Presentation on theme: "Writing Good Training Material Objectives By Sylvia A"— Presentation transcript:
1Writing Good Training Material Objectives By Sylvia A Writing Good Training Material Objectives By Sylvia A. Miller Senior Consultant Spherion and Mindy Hoffbauer Training, Testing & Technical Documentation Northrop Grumman Litton TASC
2Session ObjectivesGiven your full attention and participation, at the end of this session, you will be able to do the following with at least 70% accuracy:Describe the differences and similarities between writing user documentation and training materials.Write objectives with specific performances, conditions, and criteria.Describe how well-written objectives are a win-win for instructors and students.This session does not cover all the basics of good instructional design (couldn’t cover in the time given). So today we’re focusing on the most important component of ID: well-written objectives.
3Exercise #1 Read the article, “The 25 Faces of Pamela Gien” You may take as many notes as you wishYou have exactly four minutesPlease turn in your articles
4Quiz for Exercise #1 Name the headers and footers for this article. To whom is the photo credited?Name the drop cap used.What were the seven elements of the article written in a sans serif font?This is a serif font. This is a sans serif font.If one was used, what was the end-of-article signifier (symbol)?
5Answers for Exercise #1 Name the headers and footers for this article. Headers: O (magazine’s name), “gems” (magazine section name)Footers: 117 (pg. #), 2001 May (issue date)To whom is the photo credited?Michael LamontName the drop cap used.W
6Answers for Exercise #1What were the seven elements of the article written in a sans serif font?Article’s title, author’s name, drop cap, pull quote, photo caption, photo credit, issue dateIf one was used, what was the end-of-article signifier (symbol)?Solid circle ()
7Problems? Without objectives, students don’t know What to write in their notesWhat to pay attention toWhat will be included on the testWhat they’re supposed to be learningEver been in this situation?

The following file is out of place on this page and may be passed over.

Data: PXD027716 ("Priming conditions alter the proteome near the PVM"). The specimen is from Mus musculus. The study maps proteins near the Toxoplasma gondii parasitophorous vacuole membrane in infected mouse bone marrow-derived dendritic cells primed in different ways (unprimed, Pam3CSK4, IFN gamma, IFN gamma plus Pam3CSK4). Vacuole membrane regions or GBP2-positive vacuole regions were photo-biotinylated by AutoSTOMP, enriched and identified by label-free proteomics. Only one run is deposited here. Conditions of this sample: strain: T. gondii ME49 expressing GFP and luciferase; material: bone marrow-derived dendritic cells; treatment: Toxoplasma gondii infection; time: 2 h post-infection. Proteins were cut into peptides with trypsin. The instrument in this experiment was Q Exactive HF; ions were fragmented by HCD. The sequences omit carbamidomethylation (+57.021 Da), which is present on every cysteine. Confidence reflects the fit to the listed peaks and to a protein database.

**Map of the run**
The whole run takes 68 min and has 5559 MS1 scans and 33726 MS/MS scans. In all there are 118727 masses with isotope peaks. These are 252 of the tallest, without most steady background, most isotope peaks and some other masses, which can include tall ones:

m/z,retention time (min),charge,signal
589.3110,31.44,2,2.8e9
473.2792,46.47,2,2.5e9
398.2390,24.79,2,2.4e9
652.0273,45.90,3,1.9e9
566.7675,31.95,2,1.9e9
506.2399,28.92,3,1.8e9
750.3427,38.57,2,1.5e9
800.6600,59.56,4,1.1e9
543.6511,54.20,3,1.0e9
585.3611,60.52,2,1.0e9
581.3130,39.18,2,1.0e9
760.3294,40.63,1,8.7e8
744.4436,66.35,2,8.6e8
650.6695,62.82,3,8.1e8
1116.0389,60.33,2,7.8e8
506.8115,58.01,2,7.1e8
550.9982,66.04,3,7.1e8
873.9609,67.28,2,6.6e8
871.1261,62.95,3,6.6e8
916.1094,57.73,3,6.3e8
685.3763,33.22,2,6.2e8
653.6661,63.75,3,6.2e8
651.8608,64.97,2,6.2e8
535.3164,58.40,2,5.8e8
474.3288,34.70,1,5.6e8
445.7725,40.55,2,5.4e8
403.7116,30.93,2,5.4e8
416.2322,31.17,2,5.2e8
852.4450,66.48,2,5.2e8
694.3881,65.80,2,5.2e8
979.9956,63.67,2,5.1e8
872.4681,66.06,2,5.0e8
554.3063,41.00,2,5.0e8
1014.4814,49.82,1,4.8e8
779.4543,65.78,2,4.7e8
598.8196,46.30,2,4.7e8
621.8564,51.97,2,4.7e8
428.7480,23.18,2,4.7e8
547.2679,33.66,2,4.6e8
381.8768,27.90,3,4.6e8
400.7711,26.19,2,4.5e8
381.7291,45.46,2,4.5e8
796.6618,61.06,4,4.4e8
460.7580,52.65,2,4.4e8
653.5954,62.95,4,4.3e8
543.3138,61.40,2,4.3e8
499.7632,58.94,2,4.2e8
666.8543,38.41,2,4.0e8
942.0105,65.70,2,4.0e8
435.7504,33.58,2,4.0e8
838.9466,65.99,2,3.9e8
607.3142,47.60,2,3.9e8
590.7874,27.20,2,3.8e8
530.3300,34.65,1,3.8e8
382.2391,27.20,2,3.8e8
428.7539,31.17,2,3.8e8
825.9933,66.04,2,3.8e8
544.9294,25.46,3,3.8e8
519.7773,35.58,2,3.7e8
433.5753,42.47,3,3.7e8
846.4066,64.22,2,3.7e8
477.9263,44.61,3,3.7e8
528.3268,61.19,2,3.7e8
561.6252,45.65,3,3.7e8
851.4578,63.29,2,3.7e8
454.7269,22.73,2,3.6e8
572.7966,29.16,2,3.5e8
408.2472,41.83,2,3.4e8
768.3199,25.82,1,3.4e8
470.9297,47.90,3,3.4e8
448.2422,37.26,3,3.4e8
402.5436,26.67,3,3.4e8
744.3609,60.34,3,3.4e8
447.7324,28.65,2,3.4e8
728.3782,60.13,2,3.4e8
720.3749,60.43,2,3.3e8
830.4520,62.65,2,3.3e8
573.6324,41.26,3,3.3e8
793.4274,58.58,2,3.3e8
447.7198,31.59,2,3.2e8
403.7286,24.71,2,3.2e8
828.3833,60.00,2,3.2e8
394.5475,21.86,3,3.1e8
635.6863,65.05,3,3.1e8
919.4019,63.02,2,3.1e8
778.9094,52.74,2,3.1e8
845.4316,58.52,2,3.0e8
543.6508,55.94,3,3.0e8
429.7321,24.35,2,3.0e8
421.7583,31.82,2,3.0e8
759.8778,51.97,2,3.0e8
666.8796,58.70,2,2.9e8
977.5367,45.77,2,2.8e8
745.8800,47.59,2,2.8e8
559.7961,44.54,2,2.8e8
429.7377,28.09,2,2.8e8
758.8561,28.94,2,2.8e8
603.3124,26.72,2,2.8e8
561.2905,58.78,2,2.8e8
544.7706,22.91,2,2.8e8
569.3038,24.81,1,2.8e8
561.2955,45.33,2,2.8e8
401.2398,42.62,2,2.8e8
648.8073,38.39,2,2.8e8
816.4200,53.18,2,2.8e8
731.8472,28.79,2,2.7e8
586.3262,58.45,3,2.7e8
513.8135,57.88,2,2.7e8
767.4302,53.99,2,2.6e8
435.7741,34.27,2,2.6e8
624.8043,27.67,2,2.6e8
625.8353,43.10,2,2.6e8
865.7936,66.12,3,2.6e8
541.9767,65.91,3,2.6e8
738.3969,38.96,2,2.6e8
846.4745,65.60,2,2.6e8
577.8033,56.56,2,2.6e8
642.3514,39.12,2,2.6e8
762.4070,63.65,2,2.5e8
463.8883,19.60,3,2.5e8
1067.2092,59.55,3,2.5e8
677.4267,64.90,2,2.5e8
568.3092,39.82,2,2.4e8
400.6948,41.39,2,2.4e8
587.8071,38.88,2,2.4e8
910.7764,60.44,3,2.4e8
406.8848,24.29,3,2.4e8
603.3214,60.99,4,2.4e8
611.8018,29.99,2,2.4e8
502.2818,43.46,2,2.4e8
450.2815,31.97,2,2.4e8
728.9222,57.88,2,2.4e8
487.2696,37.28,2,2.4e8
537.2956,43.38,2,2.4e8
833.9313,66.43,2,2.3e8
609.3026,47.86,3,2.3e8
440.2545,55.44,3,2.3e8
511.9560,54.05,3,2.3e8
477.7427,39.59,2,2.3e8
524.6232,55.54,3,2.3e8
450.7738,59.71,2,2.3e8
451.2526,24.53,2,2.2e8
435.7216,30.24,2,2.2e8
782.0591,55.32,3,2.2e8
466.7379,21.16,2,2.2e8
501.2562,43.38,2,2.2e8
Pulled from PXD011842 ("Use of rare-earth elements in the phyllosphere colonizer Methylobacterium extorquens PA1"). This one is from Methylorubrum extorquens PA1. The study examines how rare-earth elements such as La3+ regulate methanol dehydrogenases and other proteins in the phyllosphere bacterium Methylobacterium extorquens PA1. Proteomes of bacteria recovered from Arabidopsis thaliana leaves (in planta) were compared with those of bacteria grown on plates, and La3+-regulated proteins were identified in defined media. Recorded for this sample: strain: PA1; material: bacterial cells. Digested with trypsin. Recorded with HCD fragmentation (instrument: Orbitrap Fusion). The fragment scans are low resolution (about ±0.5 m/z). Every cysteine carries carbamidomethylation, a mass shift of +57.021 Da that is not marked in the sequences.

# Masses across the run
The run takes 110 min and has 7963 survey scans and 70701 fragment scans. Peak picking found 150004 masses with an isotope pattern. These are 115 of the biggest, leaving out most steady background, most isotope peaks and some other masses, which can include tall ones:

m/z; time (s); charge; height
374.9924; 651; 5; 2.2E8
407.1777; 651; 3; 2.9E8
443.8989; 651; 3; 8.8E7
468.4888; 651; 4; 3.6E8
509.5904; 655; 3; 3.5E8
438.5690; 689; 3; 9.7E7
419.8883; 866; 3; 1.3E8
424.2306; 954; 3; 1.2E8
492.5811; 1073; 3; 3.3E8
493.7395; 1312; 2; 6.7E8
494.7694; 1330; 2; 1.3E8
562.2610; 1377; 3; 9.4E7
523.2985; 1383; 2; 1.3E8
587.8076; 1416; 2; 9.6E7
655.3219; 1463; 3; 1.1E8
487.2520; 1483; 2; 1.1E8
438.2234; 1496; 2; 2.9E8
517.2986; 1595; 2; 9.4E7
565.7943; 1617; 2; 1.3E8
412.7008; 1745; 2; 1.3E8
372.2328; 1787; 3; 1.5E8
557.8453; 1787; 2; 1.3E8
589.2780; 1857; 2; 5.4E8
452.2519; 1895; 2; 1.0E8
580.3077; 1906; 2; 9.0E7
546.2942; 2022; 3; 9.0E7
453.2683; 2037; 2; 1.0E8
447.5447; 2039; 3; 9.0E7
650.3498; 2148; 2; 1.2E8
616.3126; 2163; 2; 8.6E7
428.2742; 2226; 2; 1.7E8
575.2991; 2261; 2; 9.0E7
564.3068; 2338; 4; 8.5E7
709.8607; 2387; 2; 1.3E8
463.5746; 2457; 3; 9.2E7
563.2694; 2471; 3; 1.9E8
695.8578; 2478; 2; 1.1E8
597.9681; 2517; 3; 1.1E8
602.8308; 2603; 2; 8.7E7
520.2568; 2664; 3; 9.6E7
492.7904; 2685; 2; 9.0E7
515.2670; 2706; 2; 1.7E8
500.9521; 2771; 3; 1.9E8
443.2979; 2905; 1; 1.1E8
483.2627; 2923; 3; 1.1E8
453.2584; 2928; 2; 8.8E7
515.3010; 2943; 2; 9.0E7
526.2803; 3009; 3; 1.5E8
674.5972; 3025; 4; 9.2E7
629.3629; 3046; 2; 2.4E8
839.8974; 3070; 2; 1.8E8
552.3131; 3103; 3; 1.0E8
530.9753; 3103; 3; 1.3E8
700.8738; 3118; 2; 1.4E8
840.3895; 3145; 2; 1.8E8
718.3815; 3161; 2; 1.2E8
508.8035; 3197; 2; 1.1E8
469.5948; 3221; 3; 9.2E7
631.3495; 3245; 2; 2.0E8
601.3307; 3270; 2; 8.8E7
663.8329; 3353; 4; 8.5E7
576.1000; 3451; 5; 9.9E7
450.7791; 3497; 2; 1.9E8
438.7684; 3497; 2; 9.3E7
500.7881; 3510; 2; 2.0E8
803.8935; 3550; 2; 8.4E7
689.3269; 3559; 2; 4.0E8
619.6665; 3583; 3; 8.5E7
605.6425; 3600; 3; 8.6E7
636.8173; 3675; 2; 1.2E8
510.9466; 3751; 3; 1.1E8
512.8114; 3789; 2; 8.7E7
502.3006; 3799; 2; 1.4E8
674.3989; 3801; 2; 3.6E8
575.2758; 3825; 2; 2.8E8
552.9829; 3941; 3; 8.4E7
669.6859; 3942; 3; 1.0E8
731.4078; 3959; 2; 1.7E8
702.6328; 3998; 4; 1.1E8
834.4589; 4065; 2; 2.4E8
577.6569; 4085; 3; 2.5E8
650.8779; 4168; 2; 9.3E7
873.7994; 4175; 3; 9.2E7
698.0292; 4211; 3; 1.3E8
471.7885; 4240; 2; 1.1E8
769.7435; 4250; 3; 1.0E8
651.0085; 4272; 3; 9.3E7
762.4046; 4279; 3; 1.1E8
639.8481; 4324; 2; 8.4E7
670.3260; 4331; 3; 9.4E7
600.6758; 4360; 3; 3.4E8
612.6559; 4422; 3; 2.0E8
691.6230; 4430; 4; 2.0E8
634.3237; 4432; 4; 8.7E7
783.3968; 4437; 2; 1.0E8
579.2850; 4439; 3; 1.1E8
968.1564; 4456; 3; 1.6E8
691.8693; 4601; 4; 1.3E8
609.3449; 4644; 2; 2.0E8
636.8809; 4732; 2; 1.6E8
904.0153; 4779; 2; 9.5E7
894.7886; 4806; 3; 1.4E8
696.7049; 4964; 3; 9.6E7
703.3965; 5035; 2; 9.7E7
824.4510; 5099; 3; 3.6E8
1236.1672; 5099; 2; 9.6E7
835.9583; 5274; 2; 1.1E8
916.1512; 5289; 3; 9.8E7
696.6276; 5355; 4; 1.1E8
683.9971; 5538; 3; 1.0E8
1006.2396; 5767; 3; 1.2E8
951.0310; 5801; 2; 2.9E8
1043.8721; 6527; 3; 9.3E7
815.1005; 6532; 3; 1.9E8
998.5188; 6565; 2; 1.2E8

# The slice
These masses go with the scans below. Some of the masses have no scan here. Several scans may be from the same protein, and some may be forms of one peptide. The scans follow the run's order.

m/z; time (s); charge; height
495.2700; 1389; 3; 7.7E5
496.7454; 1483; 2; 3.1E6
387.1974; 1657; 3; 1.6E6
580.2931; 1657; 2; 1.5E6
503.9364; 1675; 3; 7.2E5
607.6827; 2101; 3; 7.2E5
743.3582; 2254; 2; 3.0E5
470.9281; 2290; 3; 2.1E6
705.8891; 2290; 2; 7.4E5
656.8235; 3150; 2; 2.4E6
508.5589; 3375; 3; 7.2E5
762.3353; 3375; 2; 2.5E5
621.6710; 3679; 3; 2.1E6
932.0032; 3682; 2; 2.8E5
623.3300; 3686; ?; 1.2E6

8Objectives for Exercise #1 After reading this article, students will be able to:Identify (name) headers and footersIdentify (name) photo creditsIdentify (name) drop capsIdentify (name) sans serif textIdentify (name) the end-of-article signifierWouldn’t your notes have been different if we’d told you this before the quiz?
12Quiz for Exercise #2What was the trademarked name mentioned in the advertisement?Which two companies hold the copyright for this advertisement?What is the URL for obtaining more information about this product?Do the two companies noted in this advertisement have company logos?What is the toll-free number for obtaining more information about this product?
13Answers for Exercise #2What was the trademarked name mentioned in the advertisement?VaniqaWhich two companies hold the copyright for this advertisement?Bristol-Myers Squibb Company & The Gillette Company
14Answers for Exercise #2What is the URL for obtaining more information about this product?Do the two companies noted in this advertisement have company logos?Yes (Bristol-Myers Squibb has “sunburst,” Gillette has stylized “G”)What is the toll-free number for obtaining more information about this product?1-877-FACENEWS
15Success! With objectives identified, you were probably able to: better anticipate the types of questions that would be on the quiztake better (more specific) noteslearn more of what the instructor wanted you to learnscore much higher on the quiz
16About the Presenters Trainer/Educator to Tech Writer Sylvia A. MillerB.S.Ed., M.A. in EnglishSeveral years of teaching children & adultsExperience in WBT, CBT, and other training and documentation deliverablesTech Writer to TrainerMindy HoffbauerA.A., B.A., M.A. in English Language & Literature with technical writing certificationNo formal education in trainingHave been developing & delivering training globally
17About our Primary Source Mager, Robert F. Preparing Instructional Objectives: A Critical Tool in the Development of Effective Instruction. 3rd ed. Atlanta: Center for Effective Performance, 1997.
18About our Primary Source Preparing Instructional Objectives is from a collection of books on instructional design, called The New Mager Six-Pack.